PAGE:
I'm a long term (15y+), mostly passive investor.

I find the current situation of the financial market somewhat absurd, especially the fear of a recession that seems a self-fulfilling prophecy.

Since the 2008 crisis and the recent "mini-crash" (December 2018), central banks and investors alike seem to have gone bonkers: tweets from Trump make stock markets in the whole world go down, ambiguous words make speculators frenetic, bad economic indicators (German industry) and political issues (Brexit) make stocks go down before the economy effectively slows down

It is as if the fear of a recession make the stock market go into recession before it actually happens. So isn't it now a good moment to invest in 'fundamentally good', very large cap companies? The biggest difference I see with previous recessions is the fear, rather than blind optimism. Few were expecting crashes in 2008 or in previous recessions; but doesn't the consensus seem the opposite now? Unless we are in very long term bear market (10y+), which does not invalidate long-term DCA.

Note: I'm not asking for investment advice per se, as my plan is already fixed (monthly DCA / ETFs). I just want to know if my arguments make some sense in what seems an irrational market. My goal is to live off dividends in the future, anyway.

closed as primarily opinion-based by Dheer, Chris W. Rea, Vicky, JoeTaxpayer Aug 24 at 20:45

Many good questions generate some degree of opinion based on expert experience, but answers to this question will tend to be almost entirely based on opinions, rather than facts, references, or specific expertise. If this question can be reworded to fit the rules in the help center, please edit the question.

  • Please see money.stackexchange.com/help/on-topic. Notice "Investing and trading strategies, including fundamental and technical analysis and other techniques, as practiced by retail traders and investors. (again excluding specific recommendations and evaluation of conditions)". What you're asking is considered "evaluation of conditions." – Chris W. Rea Aug 24 at 17:04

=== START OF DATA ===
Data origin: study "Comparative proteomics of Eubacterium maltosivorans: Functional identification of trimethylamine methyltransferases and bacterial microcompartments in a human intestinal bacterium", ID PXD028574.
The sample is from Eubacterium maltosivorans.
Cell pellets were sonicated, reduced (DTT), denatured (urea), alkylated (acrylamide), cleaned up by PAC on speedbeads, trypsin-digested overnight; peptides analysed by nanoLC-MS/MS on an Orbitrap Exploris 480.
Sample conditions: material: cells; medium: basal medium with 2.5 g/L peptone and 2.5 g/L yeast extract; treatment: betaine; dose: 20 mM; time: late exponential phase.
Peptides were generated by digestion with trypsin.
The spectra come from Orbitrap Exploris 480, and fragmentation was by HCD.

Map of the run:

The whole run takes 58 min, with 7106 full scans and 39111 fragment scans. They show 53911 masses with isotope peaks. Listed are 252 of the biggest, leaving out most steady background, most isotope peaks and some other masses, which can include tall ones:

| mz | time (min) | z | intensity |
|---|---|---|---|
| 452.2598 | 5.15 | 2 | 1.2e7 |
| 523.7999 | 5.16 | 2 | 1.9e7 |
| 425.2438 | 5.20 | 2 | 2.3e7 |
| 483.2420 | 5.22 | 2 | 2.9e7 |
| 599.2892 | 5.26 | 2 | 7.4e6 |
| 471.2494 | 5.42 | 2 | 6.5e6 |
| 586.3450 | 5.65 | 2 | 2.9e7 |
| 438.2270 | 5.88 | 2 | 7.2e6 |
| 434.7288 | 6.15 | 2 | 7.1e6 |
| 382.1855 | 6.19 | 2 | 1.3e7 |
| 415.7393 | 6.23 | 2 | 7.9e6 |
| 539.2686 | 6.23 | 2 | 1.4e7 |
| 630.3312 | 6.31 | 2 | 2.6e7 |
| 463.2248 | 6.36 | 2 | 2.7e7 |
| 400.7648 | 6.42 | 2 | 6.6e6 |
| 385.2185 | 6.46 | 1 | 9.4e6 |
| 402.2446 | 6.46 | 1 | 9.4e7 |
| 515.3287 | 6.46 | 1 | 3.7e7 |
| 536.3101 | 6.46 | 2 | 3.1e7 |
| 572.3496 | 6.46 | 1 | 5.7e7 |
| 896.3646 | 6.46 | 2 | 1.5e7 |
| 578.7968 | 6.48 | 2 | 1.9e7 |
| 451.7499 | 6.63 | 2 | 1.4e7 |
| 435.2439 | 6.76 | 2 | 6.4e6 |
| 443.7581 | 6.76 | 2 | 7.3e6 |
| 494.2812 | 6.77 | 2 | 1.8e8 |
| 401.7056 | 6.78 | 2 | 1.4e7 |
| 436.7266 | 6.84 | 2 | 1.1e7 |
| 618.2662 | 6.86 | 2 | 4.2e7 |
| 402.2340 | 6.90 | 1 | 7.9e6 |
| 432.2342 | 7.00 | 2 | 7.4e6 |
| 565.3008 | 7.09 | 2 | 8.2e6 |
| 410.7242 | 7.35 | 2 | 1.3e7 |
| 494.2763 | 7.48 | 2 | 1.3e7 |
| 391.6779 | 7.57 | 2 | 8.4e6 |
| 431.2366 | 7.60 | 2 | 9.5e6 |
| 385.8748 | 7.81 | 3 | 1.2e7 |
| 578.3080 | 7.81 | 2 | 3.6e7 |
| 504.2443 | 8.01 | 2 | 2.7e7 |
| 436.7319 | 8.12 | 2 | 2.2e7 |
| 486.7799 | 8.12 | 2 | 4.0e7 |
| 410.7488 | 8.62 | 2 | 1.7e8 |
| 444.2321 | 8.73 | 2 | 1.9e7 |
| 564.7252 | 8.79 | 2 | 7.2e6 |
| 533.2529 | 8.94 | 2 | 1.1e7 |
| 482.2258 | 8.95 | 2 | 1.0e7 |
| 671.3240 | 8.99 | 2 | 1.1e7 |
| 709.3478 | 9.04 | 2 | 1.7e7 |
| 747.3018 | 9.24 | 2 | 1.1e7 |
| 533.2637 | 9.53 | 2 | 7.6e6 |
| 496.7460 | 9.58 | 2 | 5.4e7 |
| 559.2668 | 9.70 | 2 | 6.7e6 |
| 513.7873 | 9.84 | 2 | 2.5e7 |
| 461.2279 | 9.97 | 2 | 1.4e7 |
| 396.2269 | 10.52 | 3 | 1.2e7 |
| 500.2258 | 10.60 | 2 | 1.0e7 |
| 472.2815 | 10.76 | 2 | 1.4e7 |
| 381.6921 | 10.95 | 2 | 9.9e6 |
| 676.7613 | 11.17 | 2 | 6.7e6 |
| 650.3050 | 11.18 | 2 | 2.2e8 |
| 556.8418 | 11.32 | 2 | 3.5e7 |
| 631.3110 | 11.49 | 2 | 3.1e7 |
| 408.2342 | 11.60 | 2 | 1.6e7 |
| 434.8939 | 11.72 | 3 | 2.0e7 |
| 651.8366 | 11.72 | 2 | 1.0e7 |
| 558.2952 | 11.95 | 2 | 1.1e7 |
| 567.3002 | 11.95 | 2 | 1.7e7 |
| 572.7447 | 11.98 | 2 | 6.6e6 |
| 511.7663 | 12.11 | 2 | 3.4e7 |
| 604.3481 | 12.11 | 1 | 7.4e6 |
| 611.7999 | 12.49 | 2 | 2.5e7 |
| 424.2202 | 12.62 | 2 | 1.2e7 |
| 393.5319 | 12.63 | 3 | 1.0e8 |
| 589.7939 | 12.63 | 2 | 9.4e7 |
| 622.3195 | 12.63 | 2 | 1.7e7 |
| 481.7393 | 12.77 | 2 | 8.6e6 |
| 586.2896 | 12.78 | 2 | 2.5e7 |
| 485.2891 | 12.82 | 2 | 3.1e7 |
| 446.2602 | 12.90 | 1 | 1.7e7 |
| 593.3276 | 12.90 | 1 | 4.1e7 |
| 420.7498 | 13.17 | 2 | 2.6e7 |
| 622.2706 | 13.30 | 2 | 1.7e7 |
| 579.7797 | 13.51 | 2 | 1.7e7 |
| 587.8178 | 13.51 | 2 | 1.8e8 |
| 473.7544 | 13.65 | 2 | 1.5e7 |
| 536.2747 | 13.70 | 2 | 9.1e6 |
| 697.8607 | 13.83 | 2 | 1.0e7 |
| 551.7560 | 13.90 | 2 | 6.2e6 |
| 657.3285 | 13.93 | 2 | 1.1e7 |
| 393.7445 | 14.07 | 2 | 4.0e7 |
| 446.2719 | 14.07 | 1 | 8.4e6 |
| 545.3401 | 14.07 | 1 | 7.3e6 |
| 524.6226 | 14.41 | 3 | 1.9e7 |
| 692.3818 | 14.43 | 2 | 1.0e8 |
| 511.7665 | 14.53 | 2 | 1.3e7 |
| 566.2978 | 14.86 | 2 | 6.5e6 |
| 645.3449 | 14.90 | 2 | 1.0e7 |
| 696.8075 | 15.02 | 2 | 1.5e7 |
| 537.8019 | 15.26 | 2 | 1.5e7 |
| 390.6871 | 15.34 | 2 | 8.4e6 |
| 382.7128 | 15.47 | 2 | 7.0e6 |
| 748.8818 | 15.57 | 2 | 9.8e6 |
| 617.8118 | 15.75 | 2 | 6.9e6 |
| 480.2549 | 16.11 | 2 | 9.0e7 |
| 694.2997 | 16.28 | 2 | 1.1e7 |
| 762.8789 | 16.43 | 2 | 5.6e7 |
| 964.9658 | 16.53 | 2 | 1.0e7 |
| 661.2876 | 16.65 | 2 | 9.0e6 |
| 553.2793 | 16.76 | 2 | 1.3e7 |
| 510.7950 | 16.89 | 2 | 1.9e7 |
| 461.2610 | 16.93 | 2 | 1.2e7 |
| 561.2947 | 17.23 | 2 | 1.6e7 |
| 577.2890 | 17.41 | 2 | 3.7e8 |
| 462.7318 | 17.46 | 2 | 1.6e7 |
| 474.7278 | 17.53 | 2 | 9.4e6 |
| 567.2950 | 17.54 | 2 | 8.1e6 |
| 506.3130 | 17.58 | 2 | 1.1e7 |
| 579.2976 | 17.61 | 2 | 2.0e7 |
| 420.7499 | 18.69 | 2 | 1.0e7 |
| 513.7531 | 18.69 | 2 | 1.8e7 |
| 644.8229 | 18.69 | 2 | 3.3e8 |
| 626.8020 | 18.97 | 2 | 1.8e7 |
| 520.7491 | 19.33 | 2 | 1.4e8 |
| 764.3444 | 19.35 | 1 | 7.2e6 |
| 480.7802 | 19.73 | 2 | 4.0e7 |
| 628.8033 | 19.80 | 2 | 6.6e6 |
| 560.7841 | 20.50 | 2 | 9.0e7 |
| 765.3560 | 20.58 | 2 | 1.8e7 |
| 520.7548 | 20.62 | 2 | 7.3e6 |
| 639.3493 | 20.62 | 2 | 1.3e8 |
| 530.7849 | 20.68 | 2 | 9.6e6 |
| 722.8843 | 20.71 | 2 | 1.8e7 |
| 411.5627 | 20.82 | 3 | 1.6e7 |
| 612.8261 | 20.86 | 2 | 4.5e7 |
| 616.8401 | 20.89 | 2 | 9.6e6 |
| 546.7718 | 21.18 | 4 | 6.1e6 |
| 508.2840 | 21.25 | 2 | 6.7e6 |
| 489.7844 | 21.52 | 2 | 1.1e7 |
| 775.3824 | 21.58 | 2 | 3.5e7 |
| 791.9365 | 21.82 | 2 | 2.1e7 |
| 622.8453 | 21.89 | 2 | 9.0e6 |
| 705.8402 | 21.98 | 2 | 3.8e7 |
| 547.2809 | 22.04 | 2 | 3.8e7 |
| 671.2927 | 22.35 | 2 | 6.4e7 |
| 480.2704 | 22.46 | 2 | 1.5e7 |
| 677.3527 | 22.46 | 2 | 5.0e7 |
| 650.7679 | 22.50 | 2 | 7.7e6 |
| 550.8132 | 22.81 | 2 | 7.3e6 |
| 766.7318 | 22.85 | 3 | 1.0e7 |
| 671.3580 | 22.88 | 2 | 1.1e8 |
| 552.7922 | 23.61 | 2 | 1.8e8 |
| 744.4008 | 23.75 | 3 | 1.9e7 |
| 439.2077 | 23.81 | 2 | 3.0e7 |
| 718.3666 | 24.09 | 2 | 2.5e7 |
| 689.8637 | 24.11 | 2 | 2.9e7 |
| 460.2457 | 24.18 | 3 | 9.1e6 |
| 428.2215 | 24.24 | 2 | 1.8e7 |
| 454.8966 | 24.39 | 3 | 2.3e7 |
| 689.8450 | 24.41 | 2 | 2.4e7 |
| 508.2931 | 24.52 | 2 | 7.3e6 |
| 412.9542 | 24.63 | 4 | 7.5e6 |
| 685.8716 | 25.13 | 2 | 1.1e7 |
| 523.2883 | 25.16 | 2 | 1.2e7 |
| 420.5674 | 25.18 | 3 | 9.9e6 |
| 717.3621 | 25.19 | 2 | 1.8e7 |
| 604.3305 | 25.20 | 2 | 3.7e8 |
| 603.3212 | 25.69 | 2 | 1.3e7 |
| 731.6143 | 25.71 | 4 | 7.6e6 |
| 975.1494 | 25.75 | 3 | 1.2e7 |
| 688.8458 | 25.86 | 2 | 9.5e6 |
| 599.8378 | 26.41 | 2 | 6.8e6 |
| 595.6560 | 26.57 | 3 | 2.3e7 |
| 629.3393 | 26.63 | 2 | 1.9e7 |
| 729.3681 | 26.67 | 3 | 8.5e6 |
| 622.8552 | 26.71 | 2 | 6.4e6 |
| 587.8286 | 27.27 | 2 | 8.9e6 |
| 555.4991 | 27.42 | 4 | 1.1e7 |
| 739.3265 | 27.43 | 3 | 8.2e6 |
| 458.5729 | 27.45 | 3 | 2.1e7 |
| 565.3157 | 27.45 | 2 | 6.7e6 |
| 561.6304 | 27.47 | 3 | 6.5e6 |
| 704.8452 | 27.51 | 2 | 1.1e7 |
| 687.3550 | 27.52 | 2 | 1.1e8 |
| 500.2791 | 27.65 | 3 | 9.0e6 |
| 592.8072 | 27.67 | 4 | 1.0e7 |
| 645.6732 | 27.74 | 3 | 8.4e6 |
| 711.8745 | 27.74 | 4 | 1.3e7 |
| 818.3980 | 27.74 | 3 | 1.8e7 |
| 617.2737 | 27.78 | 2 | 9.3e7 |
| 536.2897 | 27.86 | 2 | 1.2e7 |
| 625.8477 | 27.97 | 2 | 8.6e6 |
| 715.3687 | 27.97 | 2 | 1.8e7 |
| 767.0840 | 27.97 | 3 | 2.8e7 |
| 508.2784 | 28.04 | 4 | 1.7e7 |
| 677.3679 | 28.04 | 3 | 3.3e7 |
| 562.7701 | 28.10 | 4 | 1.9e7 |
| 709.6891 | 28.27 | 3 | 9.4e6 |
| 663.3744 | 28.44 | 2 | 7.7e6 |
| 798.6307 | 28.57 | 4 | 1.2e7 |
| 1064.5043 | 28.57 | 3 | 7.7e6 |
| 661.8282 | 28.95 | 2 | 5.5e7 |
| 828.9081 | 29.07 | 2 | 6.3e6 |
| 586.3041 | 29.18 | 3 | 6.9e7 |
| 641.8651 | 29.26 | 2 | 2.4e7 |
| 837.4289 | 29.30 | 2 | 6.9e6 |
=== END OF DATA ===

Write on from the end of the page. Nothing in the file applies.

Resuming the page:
• Misc: Can you source which of the previous recessions were caused by self fulfilling prophecies? 2008 wasn't a crash. Tweets don't make markets drop - the content of the tweets does (policy change like yesterday's announcement of increased tariffs on 9/01?). The stock market is forward looking and it almost always goes down well before a recession. – Bob Baerker Aug 24 at 17:26
  • @BobBaerker I mean that the current market and banks seems more fearful (or careful?) than in 2008. I was wondering if that is only an impression. The prophecy part comes whether the reactions to news / anticipation of the recession may either be the tipping point eventually causing the recession. Not sure how to clarify my question any further. – Adr Aug 24 at 17:59
  • If you use point drop as a measure of fear, consider this. Yesterday the DJIA dropped 623 points or 2.37%. A bad day. Let's use 2% down as a threshold. There have been 5 such days this year with the worst one occurring last week, down 809 points or 3.07%. In 2008, there were 40 such days. On 9 of them, the DJIA dropped more than 5%. I think that your memory of 2008 has softened with time. As for self fulfilling, I do not believe that talk causes recessions. People spend because they can or because they have to. Consumer spending contracts when the working hours get cut and jobs are lost. – Bob Baerker Aug 24 at 18:40